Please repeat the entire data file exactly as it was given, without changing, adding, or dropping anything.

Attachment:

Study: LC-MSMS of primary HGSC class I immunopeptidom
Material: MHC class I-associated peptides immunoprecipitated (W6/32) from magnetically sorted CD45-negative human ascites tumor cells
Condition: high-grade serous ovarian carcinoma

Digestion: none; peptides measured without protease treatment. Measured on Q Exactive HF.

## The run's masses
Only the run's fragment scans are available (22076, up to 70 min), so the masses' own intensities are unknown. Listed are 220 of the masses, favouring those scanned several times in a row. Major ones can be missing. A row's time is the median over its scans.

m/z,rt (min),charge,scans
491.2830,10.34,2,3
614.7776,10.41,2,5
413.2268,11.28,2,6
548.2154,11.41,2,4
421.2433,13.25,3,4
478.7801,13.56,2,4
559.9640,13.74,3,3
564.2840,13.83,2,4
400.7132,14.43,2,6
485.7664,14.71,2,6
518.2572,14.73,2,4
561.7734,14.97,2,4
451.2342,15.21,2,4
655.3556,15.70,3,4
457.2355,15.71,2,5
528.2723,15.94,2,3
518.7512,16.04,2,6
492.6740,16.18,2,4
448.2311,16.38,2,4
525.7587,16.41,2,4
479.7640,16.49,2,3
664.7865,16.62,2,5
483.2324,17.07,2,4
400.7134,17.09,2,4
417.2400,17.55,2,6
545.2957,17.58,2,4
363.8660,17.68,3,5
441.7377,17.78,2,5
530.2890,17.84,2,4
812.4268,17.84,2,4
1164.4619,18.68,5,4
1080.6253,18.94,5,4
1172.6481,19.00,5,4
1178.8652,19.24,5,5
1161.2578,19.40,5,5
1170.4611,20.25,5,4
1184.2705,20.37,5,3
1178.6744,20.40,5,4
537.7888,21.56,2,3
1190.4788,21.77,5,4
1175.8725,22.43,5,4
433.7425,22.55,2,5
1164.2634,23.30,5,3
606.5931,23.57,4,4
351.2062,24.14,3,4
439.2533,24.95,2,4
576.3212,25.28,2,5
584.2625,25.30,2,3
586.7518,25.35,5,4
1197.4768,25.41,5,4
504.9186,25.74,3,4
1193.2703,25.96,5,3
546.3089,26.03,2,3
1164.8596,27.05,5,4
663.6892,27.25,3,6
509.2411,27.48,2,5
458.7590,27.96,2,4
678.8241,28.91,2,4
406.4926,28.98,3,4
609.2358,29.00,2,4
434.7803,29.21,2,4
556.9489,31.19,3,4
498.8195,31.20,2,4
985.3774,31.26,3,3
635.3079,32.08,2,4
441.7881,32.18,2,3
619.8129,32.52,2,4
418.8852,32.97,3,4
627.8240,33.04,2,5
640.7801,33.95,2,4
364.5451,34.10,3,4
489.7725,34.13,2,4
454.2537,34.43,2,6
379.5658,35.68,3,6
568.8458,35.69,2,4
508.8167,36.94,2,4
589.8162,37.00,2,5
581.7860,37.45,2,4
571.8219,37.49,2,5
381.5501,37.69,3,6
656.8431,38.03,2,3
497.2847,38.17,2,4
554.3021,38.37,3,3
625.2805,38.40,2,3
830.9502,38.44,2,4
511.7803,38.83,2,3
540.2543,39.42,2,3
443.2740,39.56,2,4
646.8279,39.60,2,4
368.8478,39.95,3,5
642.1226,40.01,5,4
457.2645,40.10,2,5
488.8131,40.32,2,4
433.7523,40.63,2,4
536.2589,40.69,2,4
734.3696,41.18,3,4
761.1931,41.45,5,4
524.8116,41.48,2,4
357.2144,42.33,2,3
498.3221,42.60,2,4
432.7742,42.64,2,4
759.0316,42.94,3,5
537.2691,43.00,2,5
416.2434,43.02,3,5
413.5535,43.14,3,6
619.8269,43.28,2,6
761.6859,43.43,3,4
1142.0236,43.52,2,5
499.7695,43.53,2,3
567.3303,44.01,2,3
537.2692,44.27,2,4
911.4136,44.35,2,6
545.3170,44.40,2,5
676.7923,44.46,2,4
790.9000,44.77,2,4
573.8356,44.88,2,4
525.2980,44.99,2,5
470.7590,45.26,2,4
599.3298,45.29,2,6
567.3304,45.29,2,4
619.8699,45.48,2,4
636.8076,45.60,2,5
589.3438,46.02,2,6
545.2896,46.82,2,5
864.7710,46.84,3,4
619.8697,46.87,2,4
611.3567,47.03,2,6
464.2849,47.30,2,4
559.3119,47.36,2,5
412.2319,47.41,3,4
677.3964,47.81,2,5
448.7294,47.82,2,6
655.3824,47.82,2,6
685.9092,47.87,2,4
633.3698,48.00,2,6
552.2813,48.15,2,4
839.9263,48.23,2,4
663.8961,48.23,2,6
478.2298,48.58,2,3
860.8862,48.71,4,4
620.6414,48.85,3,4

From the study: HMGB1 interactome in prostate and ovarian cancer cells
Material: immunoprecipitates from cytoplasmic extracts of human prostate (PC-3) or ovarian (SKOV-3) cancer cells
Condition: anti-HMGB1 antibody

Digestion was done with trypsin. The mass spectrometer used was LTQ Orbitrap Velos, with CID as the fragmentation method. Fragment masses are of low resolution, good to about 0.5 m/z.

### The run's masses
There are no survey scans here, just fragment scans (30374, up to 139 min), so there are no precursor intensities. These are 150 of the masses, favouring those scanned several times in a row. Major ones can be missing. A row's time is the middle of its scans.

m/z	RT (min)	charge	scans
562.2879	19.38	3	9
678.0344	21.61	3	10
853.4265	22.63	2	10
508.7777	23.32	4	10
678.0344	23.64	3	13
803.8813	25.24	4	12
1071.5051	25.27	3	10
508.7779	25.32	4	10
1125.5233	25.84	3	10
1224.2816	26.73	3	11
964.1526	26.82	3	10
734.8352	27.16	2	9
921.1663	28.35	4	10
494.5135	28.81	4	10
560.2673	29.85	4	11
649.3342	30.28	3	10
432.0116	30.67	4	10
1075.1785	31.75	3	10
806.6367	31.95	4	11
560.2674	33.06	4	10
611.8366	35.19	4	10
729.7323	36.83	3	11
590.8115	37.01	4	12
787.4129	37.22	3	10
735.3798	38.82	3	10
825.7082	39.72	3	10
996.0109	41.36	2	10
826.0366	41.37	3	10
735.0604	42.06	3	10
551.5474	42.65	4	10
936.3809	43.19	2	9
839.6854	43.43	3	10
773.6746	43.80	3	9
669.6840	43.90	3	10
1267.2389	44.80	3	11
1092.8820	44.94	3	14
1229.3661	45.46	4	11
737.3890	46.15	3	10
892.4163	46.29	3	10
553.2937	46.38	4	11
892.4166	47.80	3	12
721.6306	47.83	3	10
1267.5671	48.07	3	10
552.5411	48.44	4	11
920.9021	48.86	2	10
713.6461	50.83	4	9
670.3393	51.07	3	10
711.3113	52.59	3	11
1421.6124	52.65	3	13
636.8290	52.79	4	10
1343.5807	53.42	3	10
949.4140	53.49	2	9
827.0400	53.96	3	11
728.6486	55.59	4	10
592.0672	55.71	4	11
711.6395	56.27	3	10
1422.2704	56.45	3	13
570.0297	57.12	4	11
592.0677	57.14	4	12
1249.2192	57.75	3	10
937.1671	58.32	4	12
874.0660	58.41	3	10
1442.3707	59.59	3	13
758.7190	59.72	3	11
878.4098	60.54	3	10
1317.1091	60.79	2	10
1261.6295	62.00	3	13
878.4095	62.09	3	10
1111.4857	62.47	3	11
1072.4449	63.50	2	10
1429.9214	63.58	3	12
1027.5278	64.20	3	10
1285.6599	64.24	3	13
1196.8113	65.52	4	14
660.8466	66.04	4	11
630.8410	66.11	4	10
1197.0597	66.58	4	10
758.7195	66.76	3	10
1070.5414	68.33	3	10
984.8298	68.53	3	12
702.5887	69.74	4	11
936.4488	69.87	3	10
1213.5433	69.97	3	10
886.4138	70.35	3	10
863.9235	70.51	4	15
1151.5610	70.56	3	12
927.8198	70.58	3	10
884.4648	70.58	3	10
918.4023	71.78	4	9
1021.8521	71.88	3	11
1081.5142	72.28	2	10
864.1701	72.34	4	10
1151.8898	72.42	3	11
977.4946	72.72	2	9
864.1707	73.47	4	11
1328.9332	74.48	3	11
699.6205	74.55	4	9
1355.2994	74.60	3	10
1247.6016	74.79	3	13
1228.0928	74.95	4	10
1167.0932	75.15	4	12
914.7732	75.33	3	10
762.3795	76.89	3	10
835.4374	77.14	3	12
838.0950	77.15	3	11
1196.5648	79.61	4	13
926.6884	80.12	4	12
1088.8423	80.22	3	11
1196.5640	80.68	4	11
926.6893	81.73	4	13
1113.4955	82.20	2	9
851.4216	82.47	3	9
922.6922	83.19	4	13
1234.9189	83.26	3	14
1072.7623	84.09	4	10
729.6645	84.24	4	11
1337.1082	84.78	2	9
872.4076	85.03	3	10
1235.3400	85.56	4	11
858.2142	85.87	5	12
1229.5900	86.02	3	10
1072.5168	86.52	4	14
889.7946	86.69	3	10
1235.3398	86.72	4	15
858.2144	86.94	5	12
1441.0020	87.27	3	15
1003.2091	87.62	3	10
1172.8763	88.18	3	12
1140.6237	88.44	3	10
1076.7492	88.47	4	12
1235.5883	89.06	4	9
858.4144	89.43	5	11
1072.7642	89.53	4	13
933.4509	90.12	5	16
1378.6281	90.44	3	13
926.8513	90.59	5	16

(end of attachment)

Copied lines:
Study: LC-MSMS of primary HGSC class I immunopeptidom
Material: MHC class I-associated peptides immunoprecipitated (W6/32) from magnetically sorted CD45-negative human ascites tumor cells
Condition: high-grade serous ovarian carcinoma

Digestion: none; peptides measured without protease treatment. Measured on Q Exactive HF.

## The run's masses
Only the run's fragment scans are available (22076, up to 70 min), so the masses' own intensities are unknown. Listed are 220 of the masses, favouring those scanned several times in a row. Major ones can be missing. A row's time is the median over its scans.

m/z,rt (min),charge,scans
491.2830,10.34,2,3
614.7776,10.41,2,5
413.2268,11.28,2,6
548.2154,11.41,2,4
421.2433,13.25,3,4
478.7801,13.56,2,4
559.9640,13.74,3,3
564.2840,13.83,2,4
400.7132,14.43,2,6
485.7664,14.71,2,6
518.2572,14.73,2,4
561.7734,14.97,2,4
451.2342,15.21,2,4
655.3556,15.70,3,4
457.2355,15.71,2,5
528.2723,15.94,2,3
518.7512,16.04,2,6
492.6740,16.18,2,4
448.2311,16.38,2,4
525.7587,16.41,2,4
479.7640,16.49,2,3
664.7865,16.62,2,5
483.2324,17.07,2,4
400.7134,17.09,2,4
417.2400,17.55,2,6
545.2957,17.58,2,4
363.8660,17.68,3,5
441.7377,17.78,2,5
530.2890,17.84,2,4
812.4268,17.84,2,4
1164.4619,18.68,5,4
1080.6253,18.94,5,4
1172.6481,19.00,5,4
1178.8652,19.24,5,5
1161.2578,19.40,5,5
1170.4611,20.25,5,4
1184.2705,20.37,5,3
1178.6744,20.40,5,4
537.7888,21.56,2,3
1190.4788,21.77,5,4
1175.8725,22.43,5,4
433.7425,22.55,2,5
1164.2634,23.30,5,3
606.5931,23.57,4,4
351.2062,24.14,3,4
439.2533,24.95,2,4
576.3212,25.28,2,5
584.2625,25.30,2,3
586.7518,25.35,5,4
1197.4768,25.41,5,4
504.9186,25.74,3,4
1193.2703,25.96,5,3
546.3089,26.03,2,3
1164.8596,27.05,5,4
663.6892,27.25,3,6
509.2411,27.48,2,5
458.7590,27.96,2,4
678.8241,28.91,2,4
406.4926,28.98,3,4
609.2358,29.00,2,4
434.7803,29.21,2,4
556.9489,31.19,3,4
498.8195,31.20,2,4
985.3774,31.26,3,3
635.3079,32.08,2,4
441.7881,32.18,2,3
619.8129,32.52,2,4
418.8852,32.97,3,4
627.8240,33.04,2,5
640.7801,33.95,2,4
364.5451,34.10,3,4
489.7725,34.13,2,4
454.2537,34.43,2,6
379.5658,35.68,3,6
568.8458,35.69,2,4
508.8167,36.94,2,4
589.8162,37.00,2,5
581.7860,37.45,2,4
571.8219,37.49,2,5
381.5501,37.69,3,6
656.8431,38.03,2,3
497.2847,38.17,2,4
554.3021,38.37,3,3
625.2805,38.40,2,3
830.9502,38.44,2,4
511.7803,38.83,2,3
540.2543,39.42,2,3
443.2740,39.56,2,4
646.8279,39.60,2,4
368.8478,39.95,3,5
642.1226,40.01,5,4
457.2645,40.10,2,5
488.8131,40.32,2,4
433.7523,40.63,2,4
536.2589,40.69,2,4
734.3696,41.18,3,4
761.1931,41.45,5,4
524.8116,41.48,2,4
357.2144,42.33,2,3
498.3221,42.60,2,4
432.7742,42.64,2,4
759.0316,42.94,3,5
537.2691,43.00,2,5
416.2434,43.02,3,5
413.5535,43.14,3,6
619.8269,43.28,2,6
761.6859,43.43,3,4
1142.0236,43.52,2,5
499.7695,43.53,2,3
567.3303,44.01,2,3
537.2692,44.27,2,4
911.4136,44.35,2,6
545.3170,44.40,2,5
676.7923,44.46,2,4
790.9000,44.77,2,4
573.8356,44.88,2,4
525.2980,44.99,2,5
470.7590,45.26,2,4
599.3298,45.29,2,6
567.3304,45.29,2,4
619.8699,45.48,2,4
636.8076,45.60,2,5
589.3438,46.02,2,6
545.2896,46.82,2,5
864.7710,46.84,3,4
619.8697,46.87,2,4
611.3567,47.03,2,6
464.2849,47.30,2,4
559.3119,47.36,2,5
412.2319,47.41,3,4
677.3964,47.81,2,5
448.7294,47.82,2,6
655.3824,47.82,2,6
685.9092,47.87,2,4
633.3698,48.00,2,6
552.2813,48.15,2,4
839.9263,48.23,2,4
663.8961,48.23,2,6
478.2298,48.58,2,3
860.8862,48.71,4,4
620.6414,48.85,3,4

From the study: HMGB1 interactome in prostate and ovarian cancer cells
Material: immunoprecipitates from cytoplasmic extracts of human prostate (PC-3) or ovarian (SKOV-3) cancer cells
Condition: anti-HMGB1 antibody

Digestion was done with trypsin. The mass spectrometer used was LTQ Orbitrap Velos, with CID as the fragmentation method. Fragment masses are of low resolution, good to about 0.5 m/z.

### The run's masses
There are no survey scans here, just fragment scans (30374, up to 139 min), so there are no precursor intensities. These are 150 of the masses, favouring those scanned several times in a row. Major ones can be missing. A row's time is the middle of its scans.

m/z	RT (min)	charge	scans
562.2879	19.38	3	9
678.0344	21.61	3	10
853.4265	22.63	2	10
508.7777	23.32	4	10
678.0344	23.64	3	13
803.8813	25.24	4	12
1071.5051	25.27	3	10
508.7779	25.32	4	10
1125.5233	25.84	3	10
1224.2816	26.73	3	11
964.1526	26.82	3	10
734.8352	27.16	2	9
921.1663	28.35	4	10
494.5135	28.81	4	10
560.2673	29.85	4	11
649.3342	30.28	3	10
432.0116	30.67	4	10
1075.1785	31.75	3	10
806.6367	31.95	4	11
560.2674	33.06	4	10
611.8366	35.19	4	10
729.7323	36.83	3	11
590.8115	37.01	4	12
787.4129	37.22	3	10
735.3798	38.82	3	10
825.7082	39.72	3	10
996.0109	41.36	2	10
826.0366	41.37	3	10
735.0604	42.06	3	10
551.5474	42.65	4	10
936.3809	43.19	2	9
839.6854	43.43	3	10
773.6746	43.80	3	9
669.6840	43.90	3	10
1267.2389	44.80	3	11
1092.8820	44.94	3	14
1229.3661	45.46	4	11
737.3890	46.15	3	10
892.4163	46.29	3	10
553.2937	46.38	4	11
892.4166	47.80	3	12
721.6306	47.83	3	10
1267.5671	48.07	3	10
552.5411	48.44	4	11
920.9021	48.86	2	10
713.6461	50.83	4	9
670.3393	51.07	3	10
711.3113	52.59	3	11
1421.6124	52.65	3	13
636.8290	52.79	4	10
1343.5807	53.42	3	10
949.4140	53.49	2	9
827.0400	53.96	3	11
728.6486	55.59	4	10
592.0672	55.71	4	11
711.6395	56.27	3	10
1422.2704	56.45	3	13
570.0297	57.12	4	11
592.0677	57.14	4	12
1249.2192	57.75	3	10
937.1671	58.32	4	12
874.0660	58.41	3	10
1442.3707	59.59	3	13
758.7190	59.72	3	11
878.4098	60.54	3	10
1317.1091	60.79	2	10
1261.6295	62.00	3	13
878.4095	62.09	3	10
1111.4857	62.47	3	11
1072.4449	63.50	2	10
1429.9214	63.58	3	12
1027.5278	64.20	3	10
1285.6599	64.24	3	13
1196.8113	65.52	4	14
660.8466	66.04	4	11
630.8410	66.11	4	10
1197.0597	66.58	4	10
758.7195	66.76	3	10
1070.5414	68.33	3	10
984.8298	68.53	3	12
702.5887	69.74	4	11
936.4488	69.87	3	10
1213.5433	69.97	3	10
886.4138	70.35	3	10
863.9235	70.51	4	15
1151.5610	70.56	3	12
927.8198	70.58	3	10
884.4648	70.58	3	10
918.4023	71.78	4	9
1021.8521	71.88	3	11
1081.5142	72.28	2	10
864.1701	72.34	4	10
1151.8898	72.42	3	11
977.4946	72.72	2	9
864.1707	73.47	4	11
1328.9332	74.48	3	11
699.6205	74.55	4	9
1355.2994	74.60	3	10
1247.6016	74.79	3	13
1228.0928	74.95	4	10
1167.0932	75.15	4	12
914.7732	75.33	3	10
762.3795	76.89	3	10
835.4374	77.14	3	12
838.0950	77.15	3	11
1196.5648	79.61	4	13
926.6884	80.12	4	12
1088.8423	80.22	3	11
1196.5640	80.68	4	11
926.6893	81.73	4	13
1113.4955	82.20	2	9
851.4216	82.47	3	9
922.6922	83.19	4	13
1234.9189	83.26	3	14
1072.7623	84.09	4	10
729.6645	84.24	4	11
1337.1082	84.78	2	9
872.4076	85.03	3	10
1235.3400	85.56	4	11
858.2142	85.87	5	12
1229.5900	86.02	3	10
1072.5168	86.52	4	14
889.7946	86.69	3	10
1235.3398	86.72	4	15
858.2144	86.94	5	12
1441.0020	87.27	3	15
1003.2091	87.62	3	10
1172.8763	88.18	3	12
1140.6237	88.44	3	10
1076.7492	88.47	4	12
1235.5883	89.06	4	9
858.4144	89.43	5	11
1072.7642	89.53	4	13
933.4509	90.12	5	16
1378.6281	90.44	3	13
926.8513	90.59	5	16